Satisfaction via Virtual Gifts

    Virtual gifts are sent to doctors by patients in OHCs. Thus, satisfaction via virtual gifts of patient i (ie, PS3i) could be evaluated by the average number of virtual gifts given to doctors who replied to posts (equation 19, Figure 2), where vgk(drpij) is the total number of virtual gifts for the kth doctor who replied to the jth post pij by patient i, num(drpij) is the total number of doctors who replied to the jth post pij by patient i, and n is the total number of posts by patient i during a certain time interval.

    Patient Satisfaction

    As DeLone and McLean [12] suggest, a positive use experience will result in increased user satisfaction. Similarly, increased patient satisfaction will result in increased continuance use [57]. Because user satisfaction is a significant influencer of user retention, it is often regarded as the most useful and easiest way of evaluating an IS [14]. Thus, the following hypothesis is proposed:

    Hypothesis 11: patient satisfaction has a positive effect on the continuance use of OHCs.
    Continuance Use

    Typically, continuance use illustrates patients’ behavior to continue using OHCs [58,59]. Thus, two types of patient continuance use are identified in this study (ie, membership length and frequency of posts from patients).

    The membership length of patient i (ie, CU1i) could be calculated as the time span from registration to the present (equation 20, Figure 2).

    The posting frequency of patient i (ie, CU2i) could be calculated as n posts during t(pij)−t(pi1) as shown in Figure 2 (equation 21), assuming the total number of posts by patient i is n during a certain time interval.

    Data Collection

    The objective of this study was to understand the factors that drive patients to maintain ongoing relationship with OHCs in which communication occurs between doctors and patients. Although survey instruments are often used in such circumstances, data are difficult to obtain, and data availability and sample size problems may occur. Therefore, this study collected objective data directly from OHCs by using a Web spider.

    To test our hypotheses, we captured data from a Chinese OHC (the club.xywy website). This OHC is one of the most authoritative forums in China that connects individuals with health problems with doctors who can help them solve these problems.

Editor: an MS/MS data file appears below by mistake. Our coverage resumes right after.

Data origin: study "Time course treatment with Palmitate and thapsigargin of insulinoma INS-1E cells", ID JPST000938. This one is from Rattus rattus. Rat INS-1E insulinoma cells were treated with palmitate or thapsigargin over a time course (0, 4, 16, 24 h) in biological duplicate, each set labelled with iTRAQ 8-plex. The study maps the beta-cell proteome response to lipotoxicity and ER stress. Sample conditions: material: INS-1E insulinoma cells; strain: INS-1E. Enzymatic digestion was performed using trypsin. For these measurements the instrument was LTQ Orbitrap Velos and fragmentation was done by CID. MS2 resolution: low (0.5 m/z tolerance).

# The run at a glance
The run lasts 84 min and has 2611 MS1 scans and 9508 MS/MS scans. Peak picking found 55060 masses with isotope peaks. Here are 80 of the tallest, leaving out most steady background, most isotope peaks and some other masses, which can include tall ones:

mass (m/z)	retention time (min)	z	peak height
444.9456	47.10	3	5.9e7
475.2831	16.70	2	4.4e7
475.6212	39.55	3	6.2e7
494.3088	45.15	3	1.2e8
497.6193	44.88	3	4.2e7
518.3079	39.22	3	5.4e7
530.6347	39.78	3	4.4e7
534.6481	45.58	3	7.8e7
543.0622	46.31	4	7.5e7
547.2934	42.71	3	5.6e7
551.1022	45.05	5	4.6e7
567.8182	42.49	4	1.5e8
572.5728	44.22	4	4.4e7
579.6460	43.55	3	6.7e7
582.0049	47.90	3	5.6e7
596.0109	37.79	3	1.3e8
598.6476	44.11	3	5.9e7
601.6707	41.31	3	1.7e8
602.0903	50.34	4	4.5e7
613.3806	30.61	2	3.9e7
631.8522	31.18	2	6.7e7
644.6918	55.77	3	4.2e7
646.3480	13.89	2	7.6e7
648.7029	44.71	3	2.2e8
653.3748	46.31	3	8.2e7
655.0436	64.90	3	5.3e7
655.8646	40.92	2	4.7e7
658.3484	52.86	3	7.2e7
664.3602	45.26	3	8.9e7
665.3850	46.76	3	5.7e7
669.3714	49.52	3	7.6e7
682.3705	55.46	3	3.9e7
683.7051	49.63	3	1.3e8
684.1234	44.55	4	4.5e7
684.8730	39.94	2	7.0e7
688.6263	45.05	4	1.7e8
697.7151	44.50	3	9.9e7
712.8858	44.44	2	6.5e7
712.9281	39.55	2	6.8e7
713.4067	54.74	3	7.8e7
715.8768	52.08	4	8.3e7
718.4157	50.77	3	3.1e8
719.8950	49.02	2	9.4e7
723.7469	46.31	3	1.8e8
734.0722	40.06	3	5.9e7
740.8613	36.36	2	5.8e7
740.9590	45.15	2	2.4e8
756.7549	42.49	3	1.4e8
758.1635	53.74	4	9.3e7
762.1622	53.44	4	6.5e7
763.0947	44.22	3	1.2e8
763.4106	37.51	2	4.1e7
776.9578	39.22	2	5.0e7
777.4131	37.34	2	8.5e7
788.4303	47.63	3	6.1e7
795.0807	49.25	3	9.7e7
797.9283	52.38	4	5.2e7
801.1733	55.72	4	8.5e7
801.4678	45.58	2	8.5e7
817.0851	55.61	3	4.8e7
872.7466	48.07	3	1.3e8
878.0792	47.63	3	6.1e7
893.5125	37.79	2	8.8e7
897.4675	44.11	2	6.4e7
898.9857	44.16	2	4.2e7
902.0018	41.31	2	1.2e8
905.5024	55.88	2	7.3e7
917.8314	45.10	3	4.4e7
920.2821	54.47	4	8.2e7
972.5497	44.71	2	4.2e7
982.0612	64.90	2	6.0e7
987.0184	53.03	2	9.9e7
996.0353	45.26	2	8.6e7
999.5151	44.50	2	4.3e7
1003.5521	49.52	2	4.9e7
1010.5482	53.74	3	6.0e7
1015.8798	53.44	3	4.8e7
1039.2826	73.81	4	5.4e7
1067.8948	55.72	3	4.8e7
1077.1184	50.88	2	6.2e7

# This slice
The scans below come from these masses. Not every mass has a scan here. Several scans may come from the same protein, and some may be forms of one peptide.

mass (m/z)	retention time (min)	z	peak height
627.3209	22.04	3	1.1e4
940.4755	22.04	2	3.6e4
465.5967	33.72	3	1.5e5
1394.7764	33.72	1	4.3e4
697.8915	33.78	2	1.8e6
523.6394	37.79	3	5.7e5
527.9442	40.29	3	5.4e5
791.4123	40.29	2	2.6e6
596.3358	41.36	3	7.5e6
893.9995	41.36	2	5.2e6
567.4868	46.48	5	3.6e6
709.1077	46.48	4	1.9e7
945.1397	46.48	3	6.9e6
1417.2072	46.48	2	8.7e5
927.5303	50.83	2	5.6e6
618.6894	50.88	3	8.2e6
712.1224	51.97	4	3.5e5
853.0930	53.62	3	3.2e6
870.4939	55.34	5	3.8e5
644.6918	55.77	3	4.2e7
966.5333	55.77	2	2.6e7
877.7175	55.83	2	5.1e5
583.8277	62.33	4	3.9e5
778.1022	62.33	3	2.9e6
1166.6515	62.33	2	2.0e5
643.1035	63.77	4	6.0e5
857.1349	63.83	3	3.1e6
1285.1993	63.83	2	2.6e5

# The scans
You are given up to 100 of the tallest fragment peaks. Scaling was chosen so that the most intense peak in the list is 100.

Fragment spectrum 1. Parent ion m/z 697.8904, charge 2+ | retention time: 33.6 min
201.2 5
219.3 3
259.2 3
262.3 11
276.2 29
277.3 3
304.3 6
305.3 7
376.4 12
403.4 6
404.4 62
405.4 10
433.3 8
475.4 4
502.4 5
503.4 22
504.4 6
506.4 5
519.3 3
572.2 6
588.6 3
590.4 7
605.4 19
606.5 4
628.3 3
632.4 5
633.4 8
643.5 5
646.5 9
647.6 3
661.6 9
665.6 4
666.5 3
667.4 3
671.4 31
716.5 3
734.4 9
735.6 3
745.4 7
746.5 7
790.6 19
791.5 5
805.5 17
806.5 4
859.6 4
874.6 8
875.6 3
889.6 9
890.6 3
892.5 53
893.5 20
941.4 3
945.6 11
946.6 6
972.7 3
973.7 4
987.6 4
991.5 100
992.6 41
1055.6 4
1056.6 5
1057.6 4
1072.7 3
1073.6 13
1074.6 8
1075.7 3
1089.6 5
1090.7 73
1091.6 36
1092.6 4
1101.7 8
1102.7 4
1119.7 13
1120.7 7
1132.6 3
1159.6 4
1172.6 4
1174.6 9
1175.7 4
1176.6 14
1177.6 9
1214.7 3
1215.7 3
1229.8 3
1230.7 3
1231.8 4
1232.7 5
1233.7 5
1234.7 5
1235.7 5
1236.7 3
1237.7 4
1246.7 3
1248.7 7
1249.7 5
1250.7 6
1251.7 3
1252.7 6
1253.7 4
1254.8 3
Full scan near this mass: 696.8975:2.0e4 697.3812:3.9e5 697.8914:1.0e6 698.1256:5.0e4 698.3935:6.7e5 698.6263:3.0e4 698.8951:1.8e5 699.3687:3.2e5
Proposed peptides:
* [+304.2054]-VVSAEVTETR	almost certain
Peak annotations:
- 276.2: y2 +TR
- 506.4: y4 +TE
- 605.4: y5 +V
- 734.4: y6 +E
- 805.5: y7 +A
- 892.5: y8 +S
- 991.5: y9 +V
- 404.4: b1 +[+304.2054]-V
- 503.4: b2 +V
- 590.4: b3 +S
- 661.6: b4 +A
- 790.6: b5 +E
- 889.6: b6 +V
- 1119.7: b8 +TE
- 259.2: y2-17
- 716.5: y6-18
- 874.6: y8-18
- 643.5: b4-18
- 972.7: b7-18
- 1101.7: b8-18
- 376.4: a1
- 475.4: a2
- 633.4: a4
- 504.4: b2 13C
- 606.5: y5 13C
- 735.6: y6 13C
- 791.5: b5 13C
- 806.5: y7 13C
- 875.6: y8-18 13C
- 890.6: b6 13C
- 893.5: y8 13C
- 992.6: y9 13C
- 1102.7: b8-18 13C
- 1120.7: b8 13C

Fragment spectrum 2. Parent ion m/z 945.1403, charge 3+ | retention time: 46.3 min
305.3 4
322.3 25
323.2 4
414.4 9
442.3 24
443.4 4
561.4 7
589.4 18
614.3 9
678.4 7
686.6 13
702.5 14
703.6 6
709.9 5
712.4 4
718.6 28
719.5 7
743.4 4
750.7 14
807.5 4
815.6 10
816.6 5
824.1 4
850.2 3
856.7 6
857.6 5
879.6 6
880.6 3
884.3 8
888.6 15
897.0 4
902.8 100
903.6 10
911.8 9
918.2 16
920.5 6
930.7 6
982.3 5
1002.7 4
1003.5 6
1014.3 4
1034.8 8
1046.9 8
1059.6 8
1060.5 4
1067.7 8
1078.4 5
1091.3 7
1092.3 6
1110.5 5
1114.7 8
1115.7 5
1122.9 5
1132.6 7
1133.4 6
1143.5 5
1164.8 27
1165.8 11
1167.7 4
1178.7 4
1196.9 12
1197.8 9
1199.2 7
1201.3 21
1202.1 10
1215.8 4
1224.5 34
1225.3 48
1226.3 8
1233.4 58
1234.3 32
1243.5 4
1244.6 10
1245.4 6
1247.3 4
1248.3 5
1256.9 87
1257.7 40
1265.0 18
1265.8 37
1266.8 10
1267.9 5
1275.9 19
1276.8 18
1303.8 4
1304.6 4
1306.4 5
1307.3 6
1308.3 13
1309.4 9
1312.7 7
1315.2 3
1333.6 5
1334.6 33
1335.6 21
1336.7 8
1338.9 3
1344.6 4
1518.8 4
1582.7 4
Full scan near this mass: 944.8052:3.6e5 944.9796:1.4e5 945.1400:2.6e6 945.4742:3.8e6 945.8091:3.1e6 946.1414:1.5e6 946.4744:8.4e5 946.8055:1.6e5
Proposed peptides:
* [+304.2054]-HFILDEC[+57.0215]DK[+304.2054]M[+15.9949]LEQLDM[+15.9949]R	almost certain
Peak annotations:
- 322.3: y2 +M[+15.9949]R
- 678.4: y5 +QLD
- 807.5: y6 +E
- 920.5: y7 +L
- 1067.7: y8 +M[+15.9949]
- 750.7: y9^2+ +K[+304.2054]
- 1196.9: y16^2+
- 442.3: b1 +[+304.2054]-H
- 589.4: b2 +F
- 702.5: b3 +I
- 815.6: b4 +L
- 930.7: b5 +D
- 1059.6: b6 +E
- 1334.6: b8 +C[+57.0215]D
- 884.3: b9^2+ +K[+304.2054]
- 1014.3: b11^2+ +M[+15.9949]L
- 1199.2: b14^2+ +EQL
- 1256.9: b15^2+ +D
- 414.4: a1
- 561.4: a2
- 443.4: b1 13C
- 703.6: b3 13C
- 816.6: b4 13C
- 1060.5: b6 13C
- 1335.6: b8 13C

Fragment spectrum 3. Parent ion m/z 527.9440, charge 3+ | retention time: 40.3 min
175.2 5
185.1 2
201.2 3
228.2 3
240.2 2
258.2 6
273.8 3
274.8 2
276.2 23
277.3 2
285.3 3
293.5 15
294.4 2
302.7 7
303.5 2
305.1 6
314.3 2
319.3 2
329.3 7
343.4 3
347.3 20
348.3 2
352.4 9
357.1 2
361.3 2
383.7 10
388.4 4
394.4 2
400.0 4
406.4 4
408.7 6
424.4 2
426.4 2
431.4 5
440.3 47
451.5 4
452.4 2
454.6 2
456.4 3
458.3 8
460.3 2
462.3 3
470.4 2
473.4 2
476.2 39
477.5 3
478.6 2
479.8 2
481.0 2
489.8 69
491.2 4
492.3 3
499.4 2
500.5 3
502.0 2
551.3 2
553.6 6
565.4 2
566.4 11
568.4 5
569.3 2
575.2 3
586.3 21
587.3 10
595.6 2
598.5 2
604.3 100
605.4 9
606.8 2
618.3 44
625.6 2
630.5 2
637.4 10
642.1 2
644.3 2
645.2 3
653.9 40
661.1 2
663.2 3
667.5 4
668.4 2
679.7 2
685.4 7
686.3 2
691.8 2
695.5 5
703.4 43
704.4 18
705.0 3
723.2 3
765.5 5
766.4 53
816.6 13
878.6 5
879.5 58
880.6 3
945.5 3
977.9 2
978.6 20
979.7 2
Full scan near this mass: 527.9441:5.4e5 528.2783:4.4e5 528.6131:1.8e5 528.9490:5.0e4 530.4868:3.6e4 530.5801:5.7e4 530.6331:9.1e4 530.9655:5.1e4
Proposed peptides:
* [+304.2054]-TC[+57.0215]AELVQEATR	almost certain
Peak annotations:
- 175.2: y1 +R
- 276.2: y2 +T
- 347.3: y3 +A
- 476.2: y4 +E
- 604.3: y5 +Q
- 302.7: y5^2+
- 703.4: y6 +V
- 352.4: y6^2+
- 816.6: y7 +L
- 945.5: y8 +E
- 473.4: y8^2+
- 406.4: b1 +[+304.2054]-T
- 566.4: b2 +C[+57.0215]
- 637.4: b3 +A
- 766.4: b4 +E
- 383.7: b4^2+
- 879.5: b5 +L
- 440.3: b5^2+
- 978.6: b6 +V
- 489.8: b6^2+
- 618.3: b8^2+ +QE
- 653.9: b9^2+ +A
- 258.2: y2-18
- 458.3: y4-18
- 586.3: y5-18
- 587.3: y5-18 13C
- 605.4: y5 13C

In this study, Locoy Spider (Hefei loy Information Technology Co, Ltd China) was employed to download and extract data. This software is freely available and can be downloaded from the Locoy website. The time span analyzed in our study was from January 2017 to March 2017. We preprocessed the data according to the following rules: (1) delete records with no doctor’s reply; (2) delete records not in accordance with the required format; and (3) delete records with advertisements. Finally, 469 valid anonymous patients with 9667 posts were obtained, which is equal to 469 respondents in survey research. Table 1 summarizes the demographics of the patients in the dataset.

    Measure Items in the Dataset

    Table 2 summarizes the measure items in the dataset according to research hypotheses. We used z-score to normalize each measure item before data analysis.

    Data Analysis

    First, we examined the fitness and construct validity of the proposed measurement model by assessing reliability, convergent validity, and discriminant validity. Then, we examined the structural model to investigate the strength and direction of the relationships among the theoretical constructs.

    Construct Validity

    Evaluation of Reliability and Convergent Validity

    The reliability of all multi-item constructs should exhibit a Cronbach alpha larger than .70. Convergent validity should meet the following criterion: the indicator’s estimated coefficient should be significant with respect to its posited underlying construct factor.

    The measurement scales were evaluated using three criteria: all item-factor loadings (k) should be significant and exceed 0.7, the composite reliability (CR) for each construct should exceed 0.7, and the average variance extracted (AVE) for each construct should be larger than 0.5 [60]. Table 3 shows that the item loading, AVE, CR, and Cronbach alpha values for all constructs in the measurement model exceeded the recommended threshold values. In sum, the adequacy of the measurement model indicated that all items were reliable indicators of the hypothesized constructs.

    Table 1. Demographics characteristics of the patients.
    View this table
    Table 2. Measure items in the dataset.
    View this table
    Discriminant Validity

    To test discriminant validity, the average variance shared between a construct and its measures should be larger than the variance shared by the construct and all other constructs in the model [61]. The correlation analysis is shown in Table 4.

    Goodness of Fit

    The structural model was tested to assess how well the model represented the data. We evaluated the following indices [62]: the chi-square test statistic, the goodness-of-fit index (GFI), the normed fit index, the comparative fit index, the Tucker-Lewis index, and the root mean square residual. Table 5 presents the results and recommended values. We conclude that the GFIs displayed the recommended levels, which suggests that the model provided a good fit with the data.

    Structural Model for Hypothesis Testing